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Resho: From Nurse to Refugee

by User Not Found | Sep 21, 2016

Imagine leaving your home and the life you know for something completely uncertain - and all the while nothing but tragedy and violence seem to follow.

21 year old Resho, a Yazidi woman, was working as a nurse in her hometown in Iraq when she was captured by ISIS. In one fell swoop, her entire life was changed. Kidnapped, she suffered repeated sexual abuses. Thankfully, she managed to escape and return to her family.Greece-refugees-syria-resho

However, this attack made it clear that they were not safe anymore. Resho and her family left everything behind to travel to Lesbos, eventually settling in a refugee center on the Greek mainland.

The attacks on Resho left more than physical scars. After suffering unimaginable trauma, she and her family are now displaced and homeless. As a young professional woman, and more importantly a human being, she was left with little to comfort her during this time. Shortly after her arrival at the refugee camp, it became too much to bear. Heartbreakingly, she turned to suicide to seek relief.

Thankfully, her attempt was unsuccessful, and a volunteer nurse was there to provide compassionate medical care and emotional support. Learning of her former nursing experience, she was enlisted as a part time volunteer as a clinical assistant, providing supportive care when the clinic is not staffed.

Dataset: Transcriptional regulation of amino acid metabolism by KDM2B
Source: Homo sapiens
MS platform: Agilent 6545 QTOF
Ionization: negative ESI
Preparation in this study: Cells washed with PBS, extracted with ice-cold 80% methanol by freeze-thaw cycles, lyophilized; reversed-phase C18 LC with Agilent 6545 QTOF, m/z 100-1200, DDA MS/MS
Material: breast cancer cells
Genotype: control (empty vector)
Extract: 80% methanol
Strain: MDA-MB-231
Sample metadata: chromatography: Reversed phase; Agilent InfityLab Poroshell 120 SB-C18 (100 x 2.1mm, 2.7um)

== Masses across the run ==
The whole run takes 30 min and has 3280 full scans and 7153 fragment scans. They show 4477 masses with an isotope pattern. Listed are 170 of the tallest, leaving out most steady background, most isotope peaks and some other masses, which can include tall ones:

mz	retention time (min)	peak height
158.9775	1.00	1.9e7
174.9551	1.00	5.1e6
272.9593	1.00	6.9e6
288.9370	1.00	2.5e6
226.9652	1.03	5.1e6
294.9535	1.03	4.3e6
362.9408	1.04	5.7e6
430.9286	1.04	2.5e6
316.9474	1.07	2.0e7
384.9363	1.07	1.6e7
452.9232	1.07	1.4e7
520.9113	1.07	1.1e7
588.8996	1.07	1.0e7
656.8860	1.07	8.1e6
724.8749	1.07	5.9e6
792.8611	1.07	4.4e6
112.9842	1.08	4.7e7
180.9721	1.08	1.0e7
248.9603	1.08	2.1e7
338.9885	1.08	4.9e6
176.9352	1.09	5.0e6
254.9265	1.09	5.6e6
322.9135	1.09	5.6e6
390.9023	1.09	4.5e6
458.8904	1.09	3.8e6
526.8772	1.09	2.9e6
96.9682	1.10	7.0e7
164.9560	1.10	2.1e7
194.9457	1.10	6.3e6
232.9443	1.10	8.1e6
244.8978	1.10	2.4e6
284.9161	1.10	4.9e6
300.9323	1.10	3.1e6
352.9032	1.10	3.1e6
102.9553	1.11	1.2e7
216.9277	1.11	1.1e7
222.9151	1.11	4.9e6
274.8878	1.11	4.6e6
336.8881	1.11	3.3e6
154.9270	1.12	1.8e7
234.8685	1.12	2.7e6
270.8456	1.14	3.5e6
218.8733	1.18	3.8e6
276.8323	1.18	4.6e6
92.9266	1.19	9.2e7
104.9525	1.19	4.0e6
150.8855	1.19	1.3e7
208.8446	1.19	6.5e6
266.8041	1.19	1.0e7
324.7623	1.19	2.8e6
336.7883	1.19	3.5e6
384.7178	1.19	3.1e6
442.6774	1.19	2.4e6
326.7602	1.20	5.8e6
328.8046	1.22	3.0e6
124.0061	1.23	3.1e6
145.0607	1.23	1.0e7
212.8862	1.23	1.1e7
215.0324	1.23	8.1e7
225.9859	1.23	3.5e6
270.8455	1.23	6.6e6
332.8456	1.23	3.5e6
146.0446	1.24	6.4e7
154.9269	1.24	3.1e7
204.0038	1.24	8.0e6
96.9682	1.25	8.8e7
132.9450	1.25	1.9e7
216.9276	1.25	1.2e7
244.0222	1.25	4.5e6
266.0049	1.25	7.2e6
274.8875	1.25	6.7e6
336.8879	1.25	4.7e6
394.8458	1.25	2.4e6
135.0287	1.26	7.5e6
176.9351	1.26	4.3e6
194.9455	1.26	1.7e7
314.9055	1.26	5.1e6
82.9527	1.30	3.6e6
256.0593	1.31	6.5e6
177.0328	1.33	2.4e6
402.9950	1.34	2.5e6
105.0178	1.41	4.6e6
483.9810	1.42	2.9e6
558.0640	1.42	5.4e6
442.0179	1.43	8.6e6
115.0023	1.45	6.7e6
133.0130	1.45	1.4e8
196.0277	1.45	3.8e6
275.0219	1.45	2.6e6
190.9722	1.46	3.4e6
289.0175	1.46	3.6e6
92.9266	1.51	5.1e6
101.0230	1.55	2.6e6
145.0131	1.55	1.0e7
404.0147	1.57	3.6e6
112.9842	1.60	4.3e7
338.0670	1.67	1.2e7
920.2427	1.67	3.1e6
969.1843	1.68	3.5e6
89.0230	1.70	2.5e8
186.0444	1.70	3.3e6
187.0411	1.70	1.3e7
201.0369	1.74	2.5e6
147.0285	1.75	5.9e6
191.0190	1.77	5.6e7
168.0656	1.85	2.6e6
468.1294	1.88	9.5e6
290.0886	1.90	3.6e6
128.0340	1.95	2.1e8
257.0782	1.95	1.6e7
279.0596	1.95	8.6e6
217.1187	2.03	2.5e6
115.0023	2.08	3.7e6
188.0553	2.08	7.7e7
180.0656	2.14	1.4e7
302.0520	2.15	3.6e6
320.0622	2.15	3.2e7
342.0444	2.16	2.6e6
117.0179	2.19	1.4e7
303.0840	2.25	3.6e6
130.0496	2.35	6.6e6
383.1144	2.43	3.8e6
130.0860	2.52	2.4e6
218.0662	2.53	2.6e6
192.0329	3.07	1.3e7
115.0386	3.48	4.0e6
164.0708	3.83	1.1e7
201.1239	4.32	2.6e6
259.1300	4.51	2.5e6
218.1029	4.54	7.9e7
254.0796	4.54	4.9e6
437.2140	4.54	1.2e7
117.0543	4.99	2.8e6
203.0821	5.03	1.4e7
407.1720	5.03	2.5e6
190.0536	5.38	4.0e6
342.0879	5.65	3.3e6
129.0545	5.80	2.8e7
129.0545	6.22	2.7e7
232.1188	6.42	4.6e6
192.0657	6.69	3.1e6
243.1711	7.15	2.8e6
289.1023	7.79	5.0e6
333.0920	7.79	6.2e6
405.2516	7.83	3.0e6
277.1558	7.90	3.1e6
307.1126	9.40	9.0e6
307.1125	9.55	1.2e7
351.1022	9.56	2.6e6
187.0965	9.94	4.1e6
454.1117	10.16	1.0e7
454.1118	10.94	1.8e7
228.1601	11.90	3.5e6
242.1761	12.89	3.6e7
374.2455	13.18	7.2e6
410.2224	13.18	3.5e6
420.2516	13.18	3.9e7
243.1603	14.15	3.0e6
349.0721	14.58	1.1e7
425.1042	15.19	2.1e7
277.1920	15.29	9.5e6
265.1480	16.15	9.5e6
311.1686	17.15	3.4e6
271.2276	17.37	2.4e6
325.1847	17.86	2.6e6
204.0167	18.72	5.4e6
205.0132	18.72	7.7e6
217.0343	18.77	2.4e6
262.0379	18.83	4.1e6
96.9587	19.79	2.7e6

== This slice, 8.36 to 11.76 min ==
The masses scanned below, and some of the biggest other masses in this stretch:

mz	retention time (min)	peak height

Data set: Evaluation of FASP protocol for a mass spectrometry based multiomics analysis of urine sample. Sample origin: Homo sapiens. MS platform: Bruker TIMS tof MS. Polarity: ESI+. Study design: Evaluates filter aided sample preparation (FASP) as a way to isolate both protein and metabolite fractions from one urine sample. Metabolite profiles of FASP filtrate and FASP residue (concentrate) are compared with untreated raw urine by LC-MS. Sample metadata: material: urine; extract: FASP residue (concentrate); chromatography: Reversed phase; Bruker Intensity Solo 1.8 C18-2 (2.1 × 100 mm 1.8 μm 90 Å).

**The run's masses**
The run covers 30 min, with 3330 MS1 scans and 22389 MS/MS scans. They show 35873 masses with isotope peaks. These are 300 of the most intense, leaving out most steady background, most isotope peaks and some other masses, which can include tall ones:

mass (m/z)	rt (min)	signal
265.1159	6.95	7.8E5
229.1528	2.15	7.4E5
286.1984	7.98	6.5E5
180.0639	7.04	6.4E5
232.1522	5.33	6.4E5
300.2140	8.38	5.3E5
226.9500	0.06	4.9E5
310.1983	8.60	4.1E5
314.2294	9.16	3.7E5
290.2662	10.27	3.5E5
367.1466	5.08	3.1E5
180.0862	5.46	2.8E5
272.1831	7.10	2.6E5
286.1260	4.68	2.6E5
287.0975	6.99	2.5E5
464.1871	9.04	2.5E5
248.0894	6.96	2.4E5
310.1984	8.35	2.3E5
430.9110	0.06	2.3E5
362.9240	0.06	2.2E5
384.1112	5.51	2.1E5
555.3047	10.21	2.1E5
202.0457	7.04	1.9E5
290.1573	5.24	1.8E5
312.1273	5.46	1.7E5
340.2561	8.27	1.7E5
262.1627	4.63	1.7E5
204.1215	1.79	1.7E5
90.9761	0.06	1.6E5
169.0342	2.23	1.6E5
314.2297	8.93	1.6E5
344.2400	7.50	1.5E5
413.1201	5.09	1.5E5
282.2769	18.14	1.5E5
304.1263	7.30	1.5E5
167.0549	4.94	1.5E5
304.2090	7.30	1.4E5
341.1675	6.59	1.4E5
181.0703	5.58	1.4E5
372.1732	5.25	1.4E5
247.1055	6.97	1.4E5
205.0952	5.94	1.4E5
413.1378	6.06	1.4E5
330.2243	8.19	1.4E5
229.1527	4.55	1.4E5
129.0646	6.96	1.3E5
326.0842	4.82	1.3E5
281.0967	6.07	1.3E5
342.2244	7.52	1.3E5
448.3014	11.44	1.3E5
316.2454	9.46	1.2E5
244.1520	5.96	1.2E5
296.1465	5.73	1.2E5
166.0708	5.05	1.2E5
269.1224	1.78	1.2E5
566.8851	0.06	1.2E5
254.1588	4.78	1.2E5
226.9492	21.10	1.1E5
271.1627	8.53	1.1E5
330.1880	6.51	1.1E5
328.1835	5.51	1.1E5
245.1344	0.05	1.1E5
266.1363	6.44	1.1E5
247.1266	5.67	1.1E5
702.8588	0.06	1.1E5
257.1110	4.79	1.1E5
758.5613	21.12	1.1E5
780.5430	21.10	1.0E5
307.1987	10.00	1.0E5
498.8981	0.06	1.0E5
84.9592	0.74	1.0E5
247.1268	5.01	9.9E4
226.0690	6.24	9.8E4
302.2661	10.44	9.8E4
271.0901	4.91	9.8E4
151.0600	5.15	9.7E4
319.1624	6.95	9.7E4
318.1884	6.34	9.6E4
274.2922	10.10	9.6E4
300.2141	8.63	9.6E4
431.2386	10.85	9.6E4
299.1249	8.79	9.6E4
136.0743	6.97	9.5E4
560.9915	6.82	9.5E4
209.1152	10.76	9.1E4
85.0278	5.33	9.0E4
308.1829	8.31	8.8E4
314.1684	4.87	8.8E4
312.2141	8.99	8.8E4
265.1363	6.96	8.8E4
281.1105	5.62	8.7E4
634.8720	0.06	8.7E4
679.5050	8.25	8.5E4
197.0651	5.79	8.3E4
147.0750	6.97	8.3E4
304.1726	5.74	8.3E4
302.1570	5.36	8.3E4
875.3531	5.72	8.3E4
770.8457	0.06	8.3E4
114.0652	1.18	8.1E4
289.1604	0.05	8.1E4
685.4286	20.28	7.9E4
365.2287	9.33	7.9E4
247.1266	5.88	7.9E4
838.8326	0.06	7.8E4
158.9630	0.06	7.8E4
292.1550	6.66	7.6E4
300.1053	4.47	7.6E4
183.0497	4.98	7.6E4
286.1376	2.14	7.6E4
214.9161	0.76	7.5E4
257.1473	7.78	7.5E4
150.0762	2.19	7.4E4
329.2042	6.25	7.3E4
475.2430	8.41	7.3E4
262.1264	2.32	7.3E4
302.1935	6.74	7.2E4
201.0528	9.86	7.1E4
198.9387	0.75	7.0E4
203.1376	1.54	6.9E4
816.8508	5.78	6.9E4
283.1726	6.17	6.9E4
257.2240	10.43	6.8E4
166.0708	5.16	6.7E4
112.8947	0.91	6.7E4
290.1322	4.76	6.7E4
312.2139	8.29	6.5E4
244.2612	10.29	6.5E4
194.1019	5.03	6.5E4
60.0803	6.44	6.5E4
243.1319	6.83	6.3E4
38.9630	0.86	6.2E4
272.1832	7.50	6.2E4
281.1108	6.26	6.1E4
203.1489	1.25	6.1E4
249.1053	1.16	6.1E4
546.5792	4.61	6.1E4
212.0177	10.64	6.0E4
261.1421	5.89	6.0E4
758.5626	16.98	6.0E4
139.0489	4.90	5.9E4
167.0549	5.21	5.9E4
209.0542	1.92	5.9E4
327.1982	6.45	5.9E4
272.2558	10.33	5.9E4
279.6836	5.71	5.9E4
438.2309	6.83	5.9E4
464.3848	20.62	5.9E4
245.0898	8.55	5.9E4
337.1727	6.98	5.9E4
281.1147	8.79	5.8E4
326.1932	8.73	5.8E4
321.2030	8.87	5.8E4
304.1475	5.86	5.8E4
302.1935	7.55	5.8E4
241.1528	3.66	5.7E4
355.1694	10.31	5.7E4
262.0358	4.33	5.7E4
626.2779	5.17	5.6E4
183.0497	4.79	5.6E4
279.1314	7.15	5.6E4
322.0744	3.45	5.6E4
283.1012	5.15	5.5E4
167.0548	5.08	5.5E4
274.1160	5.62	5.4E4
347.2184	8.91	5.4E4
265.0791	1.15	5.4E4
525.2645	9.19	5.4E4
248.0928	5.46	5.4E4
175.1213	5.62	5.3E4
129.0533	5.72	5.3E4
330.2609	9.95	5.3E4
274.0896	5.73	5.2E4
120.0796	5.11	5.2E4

Although Resho does not know how much longer she will likely have to wait in the refugee camp before resettlement, she is emotionally and physically thriving with a renewed purpose in life. From nurse to refugee, she is now able to put her skills to good use once again and help other refugees like herself endure this difficult time.

Your support of refugees in northern Greece not only provided necessary medical care to Resho, but also provided a place for her old life and skills to shine. Thanks to you, Resho has a renewed purpose in life.

Your support is necessary to address illnesses and help others in need like Resho. Some refugees have been stuck in Greece for months, unable to pass farther into Europe and unwilling to go back home, where their lives would be in danger. With over 57,000 persons of concerns now in Greece, we thank you for your ongoing support.